Today, on this May the 29th, curious moviegoers can flop themselves onto their couches, chew on some popcorn and see just what it was that made Hannibal Lecter so crazy, because the unrated Hannibal Rising DVD has just come out. Now, this is a film that I avoided in the theater. Critic friends, actors and movie fans alike told me not to bother; however, presented with the opportunity to review the DVD, I figured it was my perfect chance to see it. My expectations were low, but my curiosity was high -- I always wonder what happens off-screen, and I was always curious about what made Lecter such a cold and calculated murderer.

Seeing Hannibal Rising is like excitedly strapping yourself in to a roller coaster and slowly creeping up to the summit, your mind full of exciting, twisting, corkscrewing possibilities, only to hit the peak and find out that there is no drop, but just a slightly-slanted plateau. The beginning of the film is both beautifully shot and deeply disturbing. We're taken into the turmoil of World War II, and see how a rich, healthy and happy family can at once be destroyed by a cruel twist of fate. As you watch what happens to the young Hannibal, you can't help but cringe, because it's truly terrible, but in that way that your mind can comprehend. It's not some big imagined King Kong, but a real and possible menace.
I won't say more about it, because if you plan to see it, the beginning moments are the best of the film. By the time I got to Lecter's adolescence, I was wondering how people could have had such negative words about the movie. Unfortunately, I was soon to understand exactly what they meant. As Hannibal grows into a young man, you learn his story, but it just doesn't seem quite right. The film quickly becomes a tale of revenge, and while some Lecter quirks are definitively answered -- his pristine manners, for one -- many others are left to the imagination. While the viewer needs to be aware of the fact that many years fall between his Rising and the subsequent stories, there is too big a gap between young and old Lecter. At times, it falls into a tacky horror cliche. While Gaspard Ulliel is one hell of a good serial killer, he cannot bring the charisma that Anthony Hopkins brought to the role, and just never seems quite right.

But really, if you want a full review, you can head here and read James Rocchi's take on this piece of cinema. Chances are, if you're entertaining the notion of purchasing this unrated DVD, you don't agree or don't care. And luckily for you pro-Rising folk, there are a number of features to bask in -- deleted scenes with optional commentary, a short called Hannibal Lecter: The Origin of Evil, a film commentary with Peter Webber and Martha De Laurentiis, another short called Designing Horror and Elegance with the production designer, Allan Starski and finally, the inevitable theatrical and teaser trailers. But are they worth the cash?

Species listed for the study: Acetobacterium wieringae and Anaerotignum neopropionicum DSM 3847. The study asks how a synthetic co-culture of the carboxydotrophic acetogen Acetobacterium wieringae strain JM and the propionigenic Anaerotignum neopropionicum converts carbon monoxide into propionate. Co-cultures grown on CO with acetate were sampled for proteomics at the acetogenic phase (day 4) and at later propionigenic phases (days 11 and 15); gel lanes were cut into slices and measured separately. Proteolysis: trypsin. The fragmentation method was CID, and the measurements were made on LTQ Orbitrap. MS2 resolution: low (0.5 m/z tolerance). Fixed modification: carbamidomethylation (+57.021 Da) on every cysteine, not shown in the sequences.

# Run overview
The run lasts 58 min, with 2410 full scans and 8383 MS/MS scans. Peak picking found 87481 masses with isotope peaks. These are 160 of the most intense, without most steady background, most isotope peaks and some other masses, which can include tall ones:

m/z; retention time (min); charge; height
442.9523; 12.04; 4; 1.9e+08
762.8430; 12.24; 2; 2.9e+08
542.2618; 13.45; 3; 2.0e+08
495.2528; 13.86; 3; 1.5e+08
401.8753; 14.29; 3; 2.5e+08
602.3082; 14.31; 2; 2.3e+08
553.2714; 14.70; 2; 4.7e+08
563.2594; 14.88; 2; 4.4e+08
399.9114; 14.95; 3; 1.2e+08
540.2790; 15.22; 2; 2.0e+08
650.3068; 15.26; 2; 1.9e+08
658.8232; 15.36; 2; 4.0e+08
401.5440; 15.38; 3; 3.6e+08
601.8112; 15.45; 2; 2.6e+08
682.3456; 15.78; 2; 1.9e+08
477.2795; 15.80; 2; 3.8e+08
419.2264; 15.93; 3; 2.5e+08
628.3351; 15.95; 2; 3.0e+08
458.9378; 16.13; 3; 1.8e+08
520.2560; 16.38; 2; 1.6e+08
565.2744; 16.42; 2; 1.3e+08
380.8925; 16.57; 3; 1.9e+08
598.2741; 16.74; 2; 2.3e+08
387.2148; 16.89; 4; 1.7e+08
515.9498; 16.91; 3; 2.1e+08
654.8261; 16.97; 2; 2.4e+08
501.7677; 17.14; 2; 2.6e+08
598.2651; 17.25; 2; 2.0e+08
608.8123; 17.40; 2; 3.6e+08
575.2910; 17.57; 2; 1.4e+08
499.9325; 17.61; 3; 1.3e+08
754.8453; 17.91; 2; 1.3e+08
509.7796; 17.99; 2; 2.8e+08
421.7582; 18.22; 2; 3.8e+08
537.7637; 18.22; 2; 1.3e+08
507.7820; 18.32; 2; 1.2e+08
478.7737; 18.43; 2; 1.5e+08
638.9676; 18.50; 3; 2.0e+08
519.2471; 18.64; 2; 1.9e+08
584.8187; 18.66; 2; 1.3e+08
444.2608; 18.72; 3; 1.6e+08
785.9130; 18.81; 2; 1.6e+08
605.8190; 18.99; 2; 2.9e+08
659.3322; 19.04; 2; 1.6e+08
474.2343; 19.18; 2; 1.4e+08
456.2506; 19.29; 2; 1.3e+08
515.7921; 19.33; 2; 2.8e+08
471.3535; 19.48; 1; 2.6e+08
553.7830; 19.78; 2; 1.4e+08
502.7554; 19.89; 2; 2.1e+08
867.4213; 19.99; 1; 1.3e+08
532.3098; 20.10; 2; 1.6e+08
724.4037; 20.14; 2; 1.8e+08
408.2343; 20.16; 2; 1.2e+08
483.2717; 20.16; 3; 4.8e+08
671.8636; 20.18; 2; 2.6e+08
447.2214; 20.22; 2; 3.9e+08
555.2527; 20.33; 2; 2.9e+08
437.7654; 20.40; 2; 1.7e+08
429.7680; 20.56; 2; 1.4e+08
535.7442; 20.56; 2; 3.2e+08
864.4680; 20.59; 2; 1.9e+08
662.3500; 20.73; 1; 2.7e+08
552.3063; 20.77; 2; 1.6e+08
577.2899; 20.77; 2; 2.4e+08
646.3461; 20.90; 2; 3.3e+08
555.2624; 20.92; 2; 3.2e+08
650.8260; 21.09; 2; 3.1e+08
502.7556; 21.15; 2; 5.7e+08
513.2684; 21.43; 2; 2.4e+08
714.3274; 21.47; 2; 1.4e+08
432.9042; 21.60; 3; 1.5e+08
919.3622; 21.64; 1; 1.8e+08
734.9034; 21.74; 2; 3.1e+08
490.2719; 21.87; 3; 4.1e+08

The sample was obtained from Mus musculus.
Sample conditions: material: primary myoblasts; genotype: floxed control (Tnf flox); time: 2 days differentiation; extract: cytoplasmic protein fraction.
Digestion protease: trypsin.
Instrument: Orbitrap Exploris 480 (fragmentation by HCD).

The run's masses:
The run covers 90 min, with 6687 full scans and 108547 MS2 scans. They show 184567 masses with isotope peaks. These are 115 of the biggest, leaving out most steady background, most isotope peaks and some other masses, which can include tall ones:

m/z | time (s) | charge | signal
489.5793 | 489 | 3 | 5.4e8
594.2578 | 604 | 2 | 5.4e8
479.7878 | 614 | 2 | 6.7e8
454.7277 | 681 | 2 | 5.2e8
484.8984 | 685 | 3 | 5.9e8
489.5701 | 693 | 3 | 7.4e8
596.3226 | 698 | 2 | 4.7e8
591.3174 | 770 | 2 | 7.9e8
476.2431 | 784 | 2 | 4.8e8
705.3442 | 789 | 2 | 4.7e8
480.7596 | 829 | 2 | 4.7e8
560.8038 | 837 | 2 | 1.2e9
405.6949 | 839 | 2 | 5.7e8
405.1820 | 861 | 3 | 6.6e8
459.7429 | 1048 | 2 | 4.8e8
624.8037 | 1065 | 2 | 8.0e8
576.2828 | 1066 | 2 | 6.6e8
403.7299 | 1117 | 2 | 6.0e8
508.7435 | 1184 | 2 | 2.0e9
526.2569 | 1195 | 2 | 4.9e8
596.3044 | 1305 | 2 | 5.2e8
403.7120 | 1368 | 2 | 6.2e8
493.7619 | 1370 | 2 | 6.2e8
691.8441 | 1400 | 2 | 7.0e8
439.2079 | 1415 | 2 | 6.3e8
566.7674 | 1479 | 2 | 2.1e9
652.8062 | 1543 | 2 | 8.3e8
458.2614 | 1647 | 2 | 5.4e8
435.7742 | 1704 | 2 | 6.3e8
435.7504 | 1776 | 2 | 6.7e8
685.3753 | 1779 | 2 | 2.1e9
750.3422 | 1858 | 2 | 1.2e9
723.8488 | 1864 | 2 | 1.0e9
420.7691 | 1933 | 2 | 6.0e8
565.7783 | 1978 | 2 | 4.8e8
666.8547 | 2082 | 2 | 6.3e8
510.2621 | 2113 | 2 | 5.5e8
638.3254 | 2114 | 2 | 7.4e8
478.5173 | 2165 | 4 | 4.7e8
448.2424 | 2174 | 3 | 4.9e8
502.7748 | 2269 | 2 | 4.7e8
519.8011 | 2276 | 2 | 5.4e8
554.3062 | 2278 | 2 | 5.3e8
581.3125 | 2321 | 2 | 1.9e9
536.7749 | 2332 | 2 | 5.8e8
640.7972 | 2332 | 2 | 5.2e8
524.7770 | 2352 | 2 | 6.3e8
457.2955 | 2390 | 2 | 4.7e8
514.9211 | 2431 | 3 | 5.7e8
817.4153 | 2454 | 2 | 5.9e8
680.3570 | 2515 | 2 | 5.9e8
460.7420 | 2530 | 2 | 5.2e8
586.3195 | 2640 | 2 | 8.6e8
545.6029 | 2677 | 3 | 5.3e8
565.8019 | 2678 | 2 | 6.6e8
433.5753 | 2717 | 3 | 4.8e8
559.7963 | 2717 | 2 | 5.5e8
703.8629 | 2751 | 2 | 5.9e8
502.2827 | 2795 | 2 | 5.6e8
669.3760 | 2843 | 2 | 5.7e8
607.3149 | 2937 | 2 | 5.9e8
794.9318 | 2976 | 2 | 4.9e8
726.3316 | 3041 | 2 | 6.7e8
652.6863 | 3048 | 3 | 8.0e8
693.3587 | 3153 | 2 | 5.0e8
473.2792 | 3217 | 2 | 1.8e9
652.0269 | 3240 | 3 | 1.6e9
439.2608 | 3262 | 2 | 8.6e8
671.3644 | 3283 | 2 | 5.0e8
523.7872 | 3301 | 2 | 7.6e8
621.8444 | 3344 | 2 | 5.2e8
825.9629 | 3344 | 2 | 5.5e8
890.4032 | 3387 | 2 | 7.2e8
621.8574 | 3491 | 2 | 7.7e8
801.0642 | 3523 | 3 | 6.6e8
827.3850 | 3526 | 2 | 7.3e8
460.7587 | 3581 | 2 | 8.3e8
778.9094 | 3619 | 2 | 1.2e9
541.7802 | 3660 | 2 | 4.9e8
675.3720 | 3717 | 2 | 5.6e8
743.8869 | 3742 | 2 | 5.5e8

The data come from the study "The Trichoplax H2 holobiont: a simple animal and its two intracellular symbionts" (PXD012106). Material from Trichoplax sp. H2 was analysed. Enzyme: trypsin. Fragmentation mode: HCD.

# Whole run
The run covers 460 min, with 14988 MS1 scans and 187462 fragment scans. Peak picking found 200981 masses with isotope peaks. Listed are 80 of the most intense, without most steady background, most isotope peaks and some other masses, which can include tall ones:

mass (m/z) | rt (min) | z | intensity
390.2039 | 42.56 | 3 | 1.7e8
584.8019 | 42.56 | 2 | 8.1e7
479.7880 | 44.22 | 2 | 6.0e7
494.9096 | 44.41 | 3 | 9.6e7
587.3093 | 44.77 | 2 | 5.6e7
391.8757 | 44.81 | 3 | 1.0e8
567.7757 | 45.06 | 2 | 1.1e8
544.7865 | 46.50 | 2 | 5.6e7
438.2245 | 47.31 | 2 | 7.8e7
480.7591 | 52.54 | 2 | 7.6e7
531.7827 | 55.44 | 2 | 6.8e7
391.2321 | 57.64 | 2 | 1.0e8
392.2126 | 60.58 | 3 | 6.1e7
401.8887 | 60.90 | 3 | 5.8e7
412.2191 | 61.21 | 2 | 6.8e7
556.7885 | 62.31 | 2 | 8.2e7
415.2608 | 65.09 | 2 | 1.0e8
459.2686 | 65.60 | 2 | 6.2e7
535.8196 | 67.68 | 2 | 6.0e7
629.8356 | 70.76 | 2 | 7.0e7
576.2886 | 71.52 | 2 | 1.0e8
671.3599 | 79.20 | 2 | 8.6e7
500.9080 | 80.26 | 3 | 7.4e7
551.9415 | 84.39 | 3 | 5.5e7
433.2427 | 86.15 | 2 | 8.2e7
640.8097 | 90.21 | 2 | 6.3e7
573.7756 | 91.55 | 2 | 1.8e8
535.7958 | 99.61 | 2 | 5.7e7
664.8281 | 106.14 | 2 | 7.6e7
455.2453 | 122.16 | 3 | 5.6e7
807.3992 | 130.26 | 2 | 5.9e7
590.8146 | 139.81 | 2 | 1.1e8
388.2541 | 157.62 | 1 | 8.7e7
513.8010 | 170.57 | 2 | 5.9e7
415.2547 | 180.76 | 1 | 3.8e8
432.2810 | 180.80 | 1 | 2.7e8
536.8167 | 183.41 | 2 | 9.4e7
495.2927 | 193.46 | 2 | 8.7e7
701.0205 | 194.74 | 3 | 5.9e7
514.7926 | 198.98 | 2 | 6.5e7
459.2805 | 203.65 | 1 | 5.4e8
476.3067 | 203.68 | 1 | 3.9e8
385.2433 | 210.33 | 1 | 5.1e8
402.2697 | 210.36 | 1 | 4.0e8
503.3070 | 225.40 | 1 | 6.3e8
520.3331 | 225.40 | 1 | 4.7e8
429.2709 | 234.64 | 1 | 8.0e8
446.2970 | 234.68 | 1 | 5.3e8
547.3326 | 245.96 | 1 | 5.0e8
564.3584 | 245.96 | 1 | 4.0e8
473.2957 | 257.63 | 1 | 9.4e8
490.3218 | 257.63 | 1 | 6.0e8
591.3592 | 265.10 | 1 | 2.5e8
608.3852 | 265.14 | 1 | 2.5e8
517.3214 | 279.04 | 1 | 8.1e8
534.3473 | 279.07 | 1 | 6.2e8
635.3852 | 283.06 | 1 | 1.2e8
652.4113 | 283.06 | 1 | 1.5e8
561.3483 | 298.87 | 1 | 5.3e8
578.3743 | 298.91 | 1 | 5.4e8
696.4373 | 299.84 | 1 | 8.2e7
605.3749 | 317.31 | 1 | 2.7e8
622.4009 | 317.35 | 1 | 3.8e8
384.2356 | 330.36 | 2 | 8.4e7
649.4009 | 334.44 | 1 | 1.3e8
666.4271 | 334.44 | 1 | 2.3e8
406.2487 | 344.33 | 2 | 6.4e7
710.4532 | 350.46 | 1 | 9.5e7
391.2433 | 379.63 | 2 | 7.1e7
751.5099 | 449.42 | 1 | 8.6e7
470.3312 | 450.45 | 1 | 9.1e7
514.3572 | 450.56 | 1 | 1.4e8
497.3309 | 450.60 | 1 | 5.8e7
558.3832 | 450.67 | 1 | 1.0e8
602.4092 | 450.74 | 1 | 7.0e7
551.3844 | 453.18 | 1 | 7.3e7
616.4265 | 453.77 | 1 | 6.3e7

Maybe. Maybe not. If you're a fan of serious commentary full of artistic aims and producer talk, you'll love commentary by Webber and De Laurentiis. However, if you're looking for something more entertaining, you won't find it. The track holds a lot of interesting facts and discussion of artistic method, but it often feels over-serious for the material and has some PR-speak to look out for. When Martha cuts in with her aims and thoughts, you can tell that she's into the film and story, but her use of flowering adjectives and flattering words makes it seem superficial -- and this is coming from someone who loves some funky descriptors. The best commentaries are those that explain without making you feel as if someone is trying to sell you something, or stroke someone's ego. Unfortunately, this track doesn't accomplish that.

Beyond the commentary, there are the deleted scenes -- which are interesting, and sweetened by the fact that you're offered explanations about why they were cut. And, because this is the unrated edition, the film includes lots of those bits. There's also The Origin of Evil, which is another one of those PR sorts of clips, which gives lots of words, but little substance. However, I really enjoyed the short with Starski. In this featurette, you get a look into the process, and he explains his motives simply, and with a sense of humbleness. It's warm, inviting and interesting to see how he put together the lush backdrop for the film. (As much as the film might fail in plot, it's still beautiful to watch.)

Overall, it's a solid DVD that should please fans of the film. It's no superhero special feature extravaganza, but there's enough to satiate the normal appetite for just a little bit more. Unfortunately, I'm not sure how many people are curious for another helping. Of course, Lecter went on to have many more fleshy servings of his own, but whether you're up for more bloody Hannibal is entirely up to your tastes.